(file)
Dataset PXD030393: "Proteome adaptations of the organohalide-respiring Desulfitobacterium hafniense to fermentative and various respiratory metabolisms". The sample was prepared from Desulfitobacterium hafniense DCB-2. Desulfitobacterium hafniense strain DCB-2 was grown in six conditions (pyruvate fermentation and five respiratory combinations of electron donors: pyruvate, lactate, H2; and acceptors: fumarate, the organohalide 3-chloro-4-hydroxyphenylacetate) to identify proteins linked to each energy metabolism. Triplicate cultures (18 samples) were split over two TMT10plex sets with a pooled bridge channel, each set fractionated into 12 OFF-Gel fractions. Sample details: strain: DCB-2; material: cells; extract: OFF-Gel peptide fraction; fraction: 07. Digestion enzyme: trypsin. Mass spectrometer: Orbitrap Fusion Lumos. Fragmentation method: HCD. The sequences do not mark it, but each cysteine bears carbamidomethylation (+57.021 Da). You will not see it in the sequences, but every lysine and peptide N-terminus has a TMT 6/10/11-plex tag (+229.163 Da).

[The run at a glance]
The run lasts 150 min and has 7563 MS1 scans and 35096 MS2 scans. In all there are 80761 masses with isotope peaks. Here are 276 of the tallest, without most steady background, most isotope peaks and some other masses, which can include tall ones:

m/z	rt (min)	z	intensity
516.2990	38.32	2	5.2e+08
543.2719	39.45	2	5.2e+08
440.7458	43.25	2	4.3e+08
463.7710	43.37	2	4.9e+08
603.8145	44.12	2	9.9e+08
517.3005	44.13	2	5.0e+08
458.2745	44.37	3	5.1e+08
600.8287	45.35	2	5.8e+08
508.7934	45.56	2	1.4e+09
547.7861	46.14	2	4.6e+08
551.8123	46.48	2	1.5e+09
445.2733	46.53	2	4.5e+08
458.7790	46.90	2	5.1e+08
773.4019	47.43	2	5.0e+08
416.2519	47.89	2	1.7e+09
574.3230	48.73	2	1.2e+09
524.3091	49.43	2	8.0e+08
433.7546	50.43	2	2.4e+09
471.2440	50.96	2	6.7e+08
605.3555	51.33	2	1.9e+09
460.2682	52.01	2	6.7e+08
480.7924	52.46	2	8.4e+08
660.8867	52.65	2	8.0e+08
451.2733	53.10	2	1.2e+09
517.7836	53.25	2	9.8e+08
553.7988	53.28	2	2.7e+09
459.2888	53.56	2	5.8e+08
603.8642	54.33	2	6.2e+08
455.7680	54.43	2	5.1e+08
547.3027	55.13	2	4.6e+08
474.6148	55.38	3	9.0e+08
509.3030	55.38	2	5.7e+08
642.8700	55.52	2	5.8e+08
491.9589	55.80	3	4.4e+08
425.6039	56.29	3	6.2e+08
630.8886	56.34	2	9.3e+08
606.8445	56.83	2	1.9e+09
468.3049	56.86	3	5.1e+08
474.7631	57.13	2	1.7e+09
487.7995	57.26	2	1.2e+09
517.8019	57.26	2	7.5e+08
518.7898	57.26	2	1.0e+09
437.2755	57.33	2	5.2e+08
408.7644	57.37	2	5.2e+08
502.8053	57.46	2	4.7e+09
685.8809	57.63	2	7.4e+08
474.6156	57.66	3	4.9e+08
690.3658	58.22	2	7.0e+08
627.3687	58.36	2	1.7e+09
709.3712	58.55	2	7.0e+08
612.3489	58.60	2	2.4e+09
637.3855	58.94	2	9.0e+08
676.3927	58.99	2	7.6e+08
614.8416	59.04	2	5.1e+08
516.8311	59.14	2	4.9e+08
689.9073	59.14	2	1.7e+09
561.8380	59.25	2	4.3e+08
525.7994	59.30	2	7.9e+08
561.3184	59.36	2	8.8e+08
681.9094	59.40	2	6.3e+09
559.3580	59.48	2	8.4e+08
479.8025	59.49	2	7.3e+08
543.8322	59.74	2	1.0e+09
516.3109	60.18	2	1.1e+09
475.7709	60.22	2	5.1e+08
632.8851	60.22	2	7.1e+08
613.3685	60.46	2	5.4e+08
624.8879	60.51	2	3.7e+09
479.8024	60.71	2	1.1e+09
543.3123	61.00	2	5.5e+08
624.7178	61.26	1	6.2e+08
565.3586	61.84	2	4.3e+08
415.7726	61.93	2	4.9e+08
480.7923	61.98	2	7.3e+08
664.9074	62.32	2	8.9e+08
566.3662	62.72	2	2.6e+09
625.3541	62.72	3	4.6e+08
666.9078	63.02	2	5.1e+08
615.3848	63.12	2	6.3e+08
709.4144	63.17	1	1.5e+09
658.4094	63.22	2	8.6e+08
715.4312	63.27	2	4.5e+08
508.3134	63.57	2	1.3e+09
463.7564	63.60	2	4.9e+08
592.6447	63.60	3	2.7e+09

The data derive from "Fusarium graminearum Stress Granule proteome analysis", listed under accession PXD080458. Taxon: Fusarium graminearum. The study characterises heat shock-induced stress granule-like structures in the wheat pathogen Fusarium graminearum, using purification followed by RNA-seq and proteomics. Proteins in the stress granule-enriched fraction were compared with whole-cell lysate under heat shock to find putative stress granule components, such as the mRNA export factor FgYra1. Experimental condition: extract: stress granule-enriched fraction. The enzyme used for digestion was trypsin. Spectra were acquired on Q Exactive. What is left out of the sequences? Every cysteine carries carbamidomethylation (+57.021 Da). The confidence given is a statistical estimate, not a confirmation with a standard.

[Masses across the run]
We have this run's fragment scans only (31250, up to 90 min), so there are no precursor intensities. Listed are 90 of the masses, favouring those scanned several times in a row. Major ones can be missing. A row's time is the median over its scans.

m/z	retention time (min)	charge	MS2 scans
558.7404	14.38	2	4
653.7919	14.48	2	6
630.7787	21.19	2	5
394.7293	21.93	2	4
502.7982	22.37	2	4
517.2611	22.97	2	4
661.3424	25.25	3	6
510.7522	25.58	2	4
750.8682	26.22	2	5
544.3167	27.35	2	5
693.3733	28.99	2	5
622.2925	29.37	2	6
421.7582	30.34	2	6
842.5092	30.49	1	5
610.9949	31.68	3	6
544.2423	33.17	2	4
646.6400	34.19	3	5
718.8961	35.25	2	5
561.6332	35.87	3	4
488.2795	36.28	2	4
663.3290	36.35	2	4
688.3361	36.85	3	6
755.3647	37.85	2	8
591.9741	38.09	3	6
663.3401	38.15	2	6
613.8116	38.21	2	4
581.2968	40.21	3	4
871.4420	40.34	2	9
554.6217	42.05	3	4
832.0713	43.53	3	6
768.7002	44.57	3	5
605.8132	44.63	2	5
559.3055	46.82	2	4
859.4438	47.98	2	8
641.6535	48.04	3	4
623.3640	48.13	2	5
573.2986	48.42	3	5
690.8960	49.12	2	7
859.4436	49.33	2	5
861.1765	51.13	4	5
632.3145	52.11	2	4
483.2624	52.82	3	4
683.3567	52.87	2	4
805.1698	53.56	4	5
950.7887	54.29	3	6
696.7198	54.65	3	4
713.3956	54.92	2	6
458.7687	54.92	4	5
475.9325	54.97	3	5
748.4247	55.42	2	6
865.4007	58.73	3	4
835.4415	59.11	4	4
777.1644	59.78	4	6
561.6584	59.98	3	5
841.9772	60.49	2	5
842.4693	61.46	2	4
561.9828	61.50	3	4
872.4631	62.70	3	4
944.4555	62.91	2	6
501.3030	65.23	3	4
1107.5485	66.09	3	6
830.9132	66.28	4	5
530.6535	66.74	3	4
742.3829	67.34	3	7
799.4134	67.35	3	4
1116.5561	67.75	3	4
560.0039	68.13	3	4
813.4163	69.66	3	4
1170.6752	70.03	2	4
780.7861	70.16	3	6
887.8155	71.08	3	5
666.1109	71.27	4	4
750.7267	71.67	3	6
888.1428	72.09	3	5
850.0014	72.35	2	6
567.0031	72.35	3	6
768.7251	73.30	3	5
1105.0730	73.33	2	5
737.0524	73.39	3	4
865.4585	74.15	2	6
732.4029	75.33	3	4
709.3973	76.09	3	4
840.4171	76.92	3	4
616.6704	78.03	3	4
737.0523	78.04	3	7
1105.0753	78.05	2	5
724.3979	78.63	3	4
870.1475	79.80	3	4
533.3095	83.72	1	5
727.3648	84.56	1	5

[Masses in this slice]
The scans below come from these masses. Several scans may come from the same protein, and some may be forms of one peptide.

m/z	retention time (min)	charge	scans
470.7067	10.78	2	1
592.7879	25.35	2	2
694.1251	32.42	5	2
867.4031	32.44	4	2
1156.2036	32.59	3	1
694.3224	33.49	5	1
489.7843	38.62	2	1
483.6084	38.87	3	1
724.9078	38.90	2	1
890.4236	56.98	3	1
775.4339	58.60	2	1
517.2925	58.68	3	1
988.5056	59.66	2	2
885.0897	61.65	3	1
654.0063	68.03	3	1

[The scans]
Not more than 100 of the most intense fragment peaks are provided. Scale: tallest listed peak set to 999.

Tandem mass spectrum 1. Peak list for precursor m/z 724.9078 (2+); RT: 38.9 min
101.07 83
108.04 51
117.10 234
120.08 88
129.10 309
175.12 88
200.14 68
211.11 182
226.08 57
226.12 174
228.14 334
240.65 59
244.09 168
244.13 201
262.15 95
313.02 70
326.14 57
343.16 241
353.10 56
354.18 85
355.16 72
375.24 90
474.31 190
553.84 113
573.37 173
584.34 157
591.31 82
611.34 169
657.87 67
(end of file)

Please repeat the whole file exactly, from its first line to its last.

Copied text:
Dataset PXD030393: "Proteome adaptations of the organohalide-respiring Desulfitobacterium hafniense to fermentative and various respiratory metabolisms". The sample was prepared from Desulfitobacterium hafniense DCB-2. Desulfitobacterium hafniense strain DCB-2 was grown in six conditions (pyruvate fermentation and five respiratory combinations of electron donors: pyruvate, lactate, H2; and acceptors: fumarate, the organohalide 3-chloro-4-hydroxyphenylacetate) to identify proteins linked to each energy metabolism. Triplicate cultures (18 samples) were split over two TMT10plex sets with a pooled bridge channel, each set fractionated into 12 OFF-Gel fractions. Sample details: strain: DCB-2; material: cells; extract: OFF-Gel peptide fraction; fraction: 07. Digestion enzyme: trypsin. Mass spectrometer: Orbitrap Fusion Lumos. Fragmentation method: HCD. The sequences do not mark it, but each cysteine bears carbamidomethylation (+57.021 Da). You will not see it in the sequences, but every lysine and peptide N-terminus has a TMT 6/10/11-plex tag (+229.163 Da).

[The run at a glance]
The run lasts 150 min and has 7563 MS1 scans and 35096 MS2 scans. In all there are 80761 masses with isotope peaks. Here are 276 of the tallest, without most steady background, most isotope peaks and some other masses, which can include tall ones:

m/z	rt (min)	z	intensity
516.2990	38.32	2	5.2e+08
543.2719	39.45	2	5.2e+08
440.7458	43.25	2	4.3e+08
463.7710	43.37	2	4.9e+08
603.8145	44.12	2	9.9e+08
517.3005	44.13	2	5.0e+08
458.2745	44.37	3	5.1e+08
600.8287	45.35	2	5.8e+08
508.7934	45.56	2	1.4e+09
547.7861	46.14	2	4.6e+08
551.8123	46.48	2	1.5e+09
445.2733	46.53	2	4.5e+08
458.7790	46.90	2	5.1e+08
773.4019	47.43	2	5.0e+08
416.2519	47.89	2	1.7e+09
574.3230	48.73	2	1.2e+09
524.3091	49.43	2	8.0e+08
433.7546	50.43	2	2.4e+09
471.2440	50.96	2	6.7e+08
605.3555	51.33	2	1.9e+09
460.2682	52.01	2	6.7e+08
480.7924	52.46	2	8.4e+08
660.8867	52.65	2	8.0e+08
451.2733	53.10	2	1.2e+09
517.7836	53.25	2	9.8e+08
553.7988	53.28	2	2.7e+09
459.2888	53.56	2	5.8e+08
603.8642	54.33	2	6.2e+08
455.7680	54.43	2	5.1e+08
547.3027	55.13	2	4.6e+08
474.6148	55.38	3	9.0e+08
509.3030	55.38	2	5.7e+08
642.8700	55.52	2	5.8e+08
491.9589	55.80	3	4.4e+08
425.6039	56.29	3	6.2e+08
630.8886	56.34	2	9.3e+08
606.8445	56.83	2	1.9e+09
468.3049	56.86	3	5.1e+08
474.7631	57.13	2	1.7e+09
487.7995	57.26	2	1.2e+09
517.8019	57.26	2	7.5e+08
518.7898	57.26	2	1.0e+09
437.2755	57.33	2	5.2e+08
408.7644	57.37	2	5.2e+08
502.8053	57.46	2	4.7e+09
685.8809	57.63	2	7.4e+08
474.6156	57.66	3	4.9e+08
690.3658	58.22	2	7.0e+08
627.3687	58.36	2	1.7e+09
709.3712	58.55	2	7.0e+08
612.3489	58.60	2	2.4e+09
637.3855	58.94	2	9.0e+08
676.3927	58.99	2	7.6e+08
614.8416	59.04	2	5.1e+08
516.8311	59.14	2	4.9e+08
689.9073	59.14	2	1.7e+09
561.8380	59.25	2	4.3e+08
525.7994	59.30	2	7.9e+08
561.3184	59.36	2	8.8e+08
681.9094	59.40	2	6.3e+09
559.3580	59.48	2	8.4e+08
479.8025	59.49	2	7.3e+08
543.8322	59.74	2	1.0e+09
516.3109	60.18	2	1.1e+09
475.7709	60.22	2	5.1e+08
632.8851	60.22	2	7.1e+08
613.3685	60.46	2	5.4e+08
624.8879	60.51	2	3.7e+09
479.8024	60.71	2	1.1e+09
543.3123	61.00	2	5.5e+08
624.7178	61.26	1	6.2e+08
565.3586	61.84	2	4.3e+08
415.7726	61.93	2	4.9e+08
480.7923	61.98	2	7.3e+08
664.9074	62.32	2	8.9e+08
566.3662	62.72	2	2.6e+09
625.3541	62.72	3	4.6e+08
666.9078	63.02	2	5.1e+08
615.3848	63.12	2	6.3e+08
709.4144	63.17	1	1.5e+09
658.4094	63.22	2	8.6e+08
715.4312	63.27	2	4.5e+08
508.3134	63.57	2	1.3e+09
463.7564	63.60	2	4.9e+08
592.6447	63.60	3	2.7e+09

The data derive from "Fusarium graminearum Stress Granule proteome analysis", listed under accession PXD080458. Taxon: Fusarium graminearum. The study characterises heat shock-induced stress granule-like structures in the wheat pathogen Fusarium graminearum, using purification followed by RNA-seq and proteomics. Proteins in the stress granule-enriched fraction were compared with whole-cell lysate under heat shock to find putative stress granule components, such as the mRNA export factor FgYra1. Experimental condition: extract: stress granule-enriched fraction. The enzyme used for digestion was trypsin. Spectra were acquired on Q Exactive. What is left out of the sequences? Every cysteine carries carbamidomethylation (+57.021 Da). The confidence given is a statistical estimate, not a confirmation with a standard.

[Masses across the run]
We have this run's fragment scans only (31250, up to 90 min), so there are no precursor intensities. Listed are 90 of the masses, favouring those scanned several times in a row. Major ones can be missing. A row's time is the median over its scans.

m/z	retention time (min)	charge	MS2 scans
558.7404	14.38	2	4
653.7919	14.48	2	6
630.7787	21.19	2	5
394.7293	21.93	2	4
502.7982	22.37	2	4
517.2611	22.97	2	4
661.3424	25.25	3	6
510.7522	25.58	2	4
750.8682	26.22	2	5
544.3167	27.35	2	5
693.3733	28.99	2	5
622.2925	29.37	2	6
421.7582	30.34	2	6
842.5092	30.49	1	5
610.9949	31.68	3	6
544.2423	33.17	2	4
646.6400	34.19	3	5
718.8961	35.25	2	5
561.6332	35.87	3	4
488.2795	36.28	2	4
663.3290	36.35	2	4
688.3361	36.85	3	6
755.3647	37.85	2	8
591.9741	38.09	3	6
663.3401	38.15	2	6
613.8116	38.21	2	4
581.2968	40.21	3	4
871.4420	40.34	2	9
554.6217	42.05	3	4
832.0713	43.53	3	6
768.7002	44.57	3	5
605.8132	44.63	2	5
559.3055	46.82	2	4
859.4438	47.98	2	8
641.6535	48.04	3	4
623.3640	48.13	2	5
573.2986	48.42	3	5
690.8960	49.12	2	7
859.4436	49.33	2	5
861.1765	51.13	4	5
632.3145	52.11	2	4
483.2624	52.82	3	4
683.3567	52.87	2	4
805.1698	53.56	4	5
950.7887	54.29	3	6
696.7198	54.65	3	4
713.3956	54.92	2	6
458.7687	54.92	4	5
475.9325	54.97	3	5
748.4247	55.42	2	6
865.4007	58.73	3	4
835.4415	59.11	4	4
777.1644	59.78	4	6
561.6584	59.98	3	5
841.9772	60.49	2	5
842.4693	61.46	2	4
561.9828	61.50	3	4
872.4631	62.70	3	4
944.4555	62.91	2	6
501.3030	65.23	3	4
1107.5485	66.09	3	6
830.9132	66.28	4	5
530.6535	66.74	3	4
742.3829	67.34	3	7
799.4134	67.35	3	4
1116.5561	67.75	3	4
560.0039	68.13	3	4
813.4163	69.66	3	4
1170.6752	70.03	2	4
780.7861	70.16	3	6
887.8155	71.08	3	5
666.1109	71.27	4	4
750.7267	71.67	3	6
888.1428	72.09	3	5
850.0014	72.35	2	6
567.0031	72.35	3	6
768.7251	73.30	3	5
1105.0730	73.33	2	5
737.0524	73.39	3	4
865.4585	74.15	2	6
732.4029	75.33	3	4
709.3973	76.09	3	4
840.4171	76.92	3	4
616.6704	78.03	3	4
737.0523	78.04	3	7
1105.0753	78.05	2	5
724.3979	78.63	3	4
870.1475	79.80	3	4
533.3095	83.72	1	5
727.3648	84.56	1	5

[Masses in this slice]
The scans below come from these masses. Several scans may come from the same protein, and some may be forms of one peptide.

m/z	retention time (min)	charge	scans
470.7067	10.78	2	1
592.7879	25.35	2	2
694.1251	32.42	5	2
867.4031	32.44	4	2
1156.2036	32.59	3	1
694.3224	33.49	5	1
489.7843	38.62	2	1
483.6084	38.87	3	1
724.9078	38.90	2	1
890.4236	56.98	3	1
775.4339	58.60	2	1
517.2925	58.68	3	1
988.5056	59.66	2	2
885.0897	61.65	3	1
654.0063	68.03	3	1

[The scans]
Not more than 100 of the most intense fragment peaks are provided. Scale: tallest listed peak set to 999.

Tandem mass spectrum 1. Peak list for precursor m/z 724.9078 (2+); RT: 38.9 min
101.07 83
108.04 51
117.10 234
120.08 88
129.10 309
175.12 88
200.14 68
211.11 182
226.08 57
226.12 174
228.14 334
240.65 59
244.09 168
244.13 201
262.15 95
313.02 70
326.14 57
343.16 241
353.10 56
354.18 85
355.16 72
375.24 90
474.31 190
553.84 113
573.37 173
584.34 157
591.31 82
611.34 169
657.87 67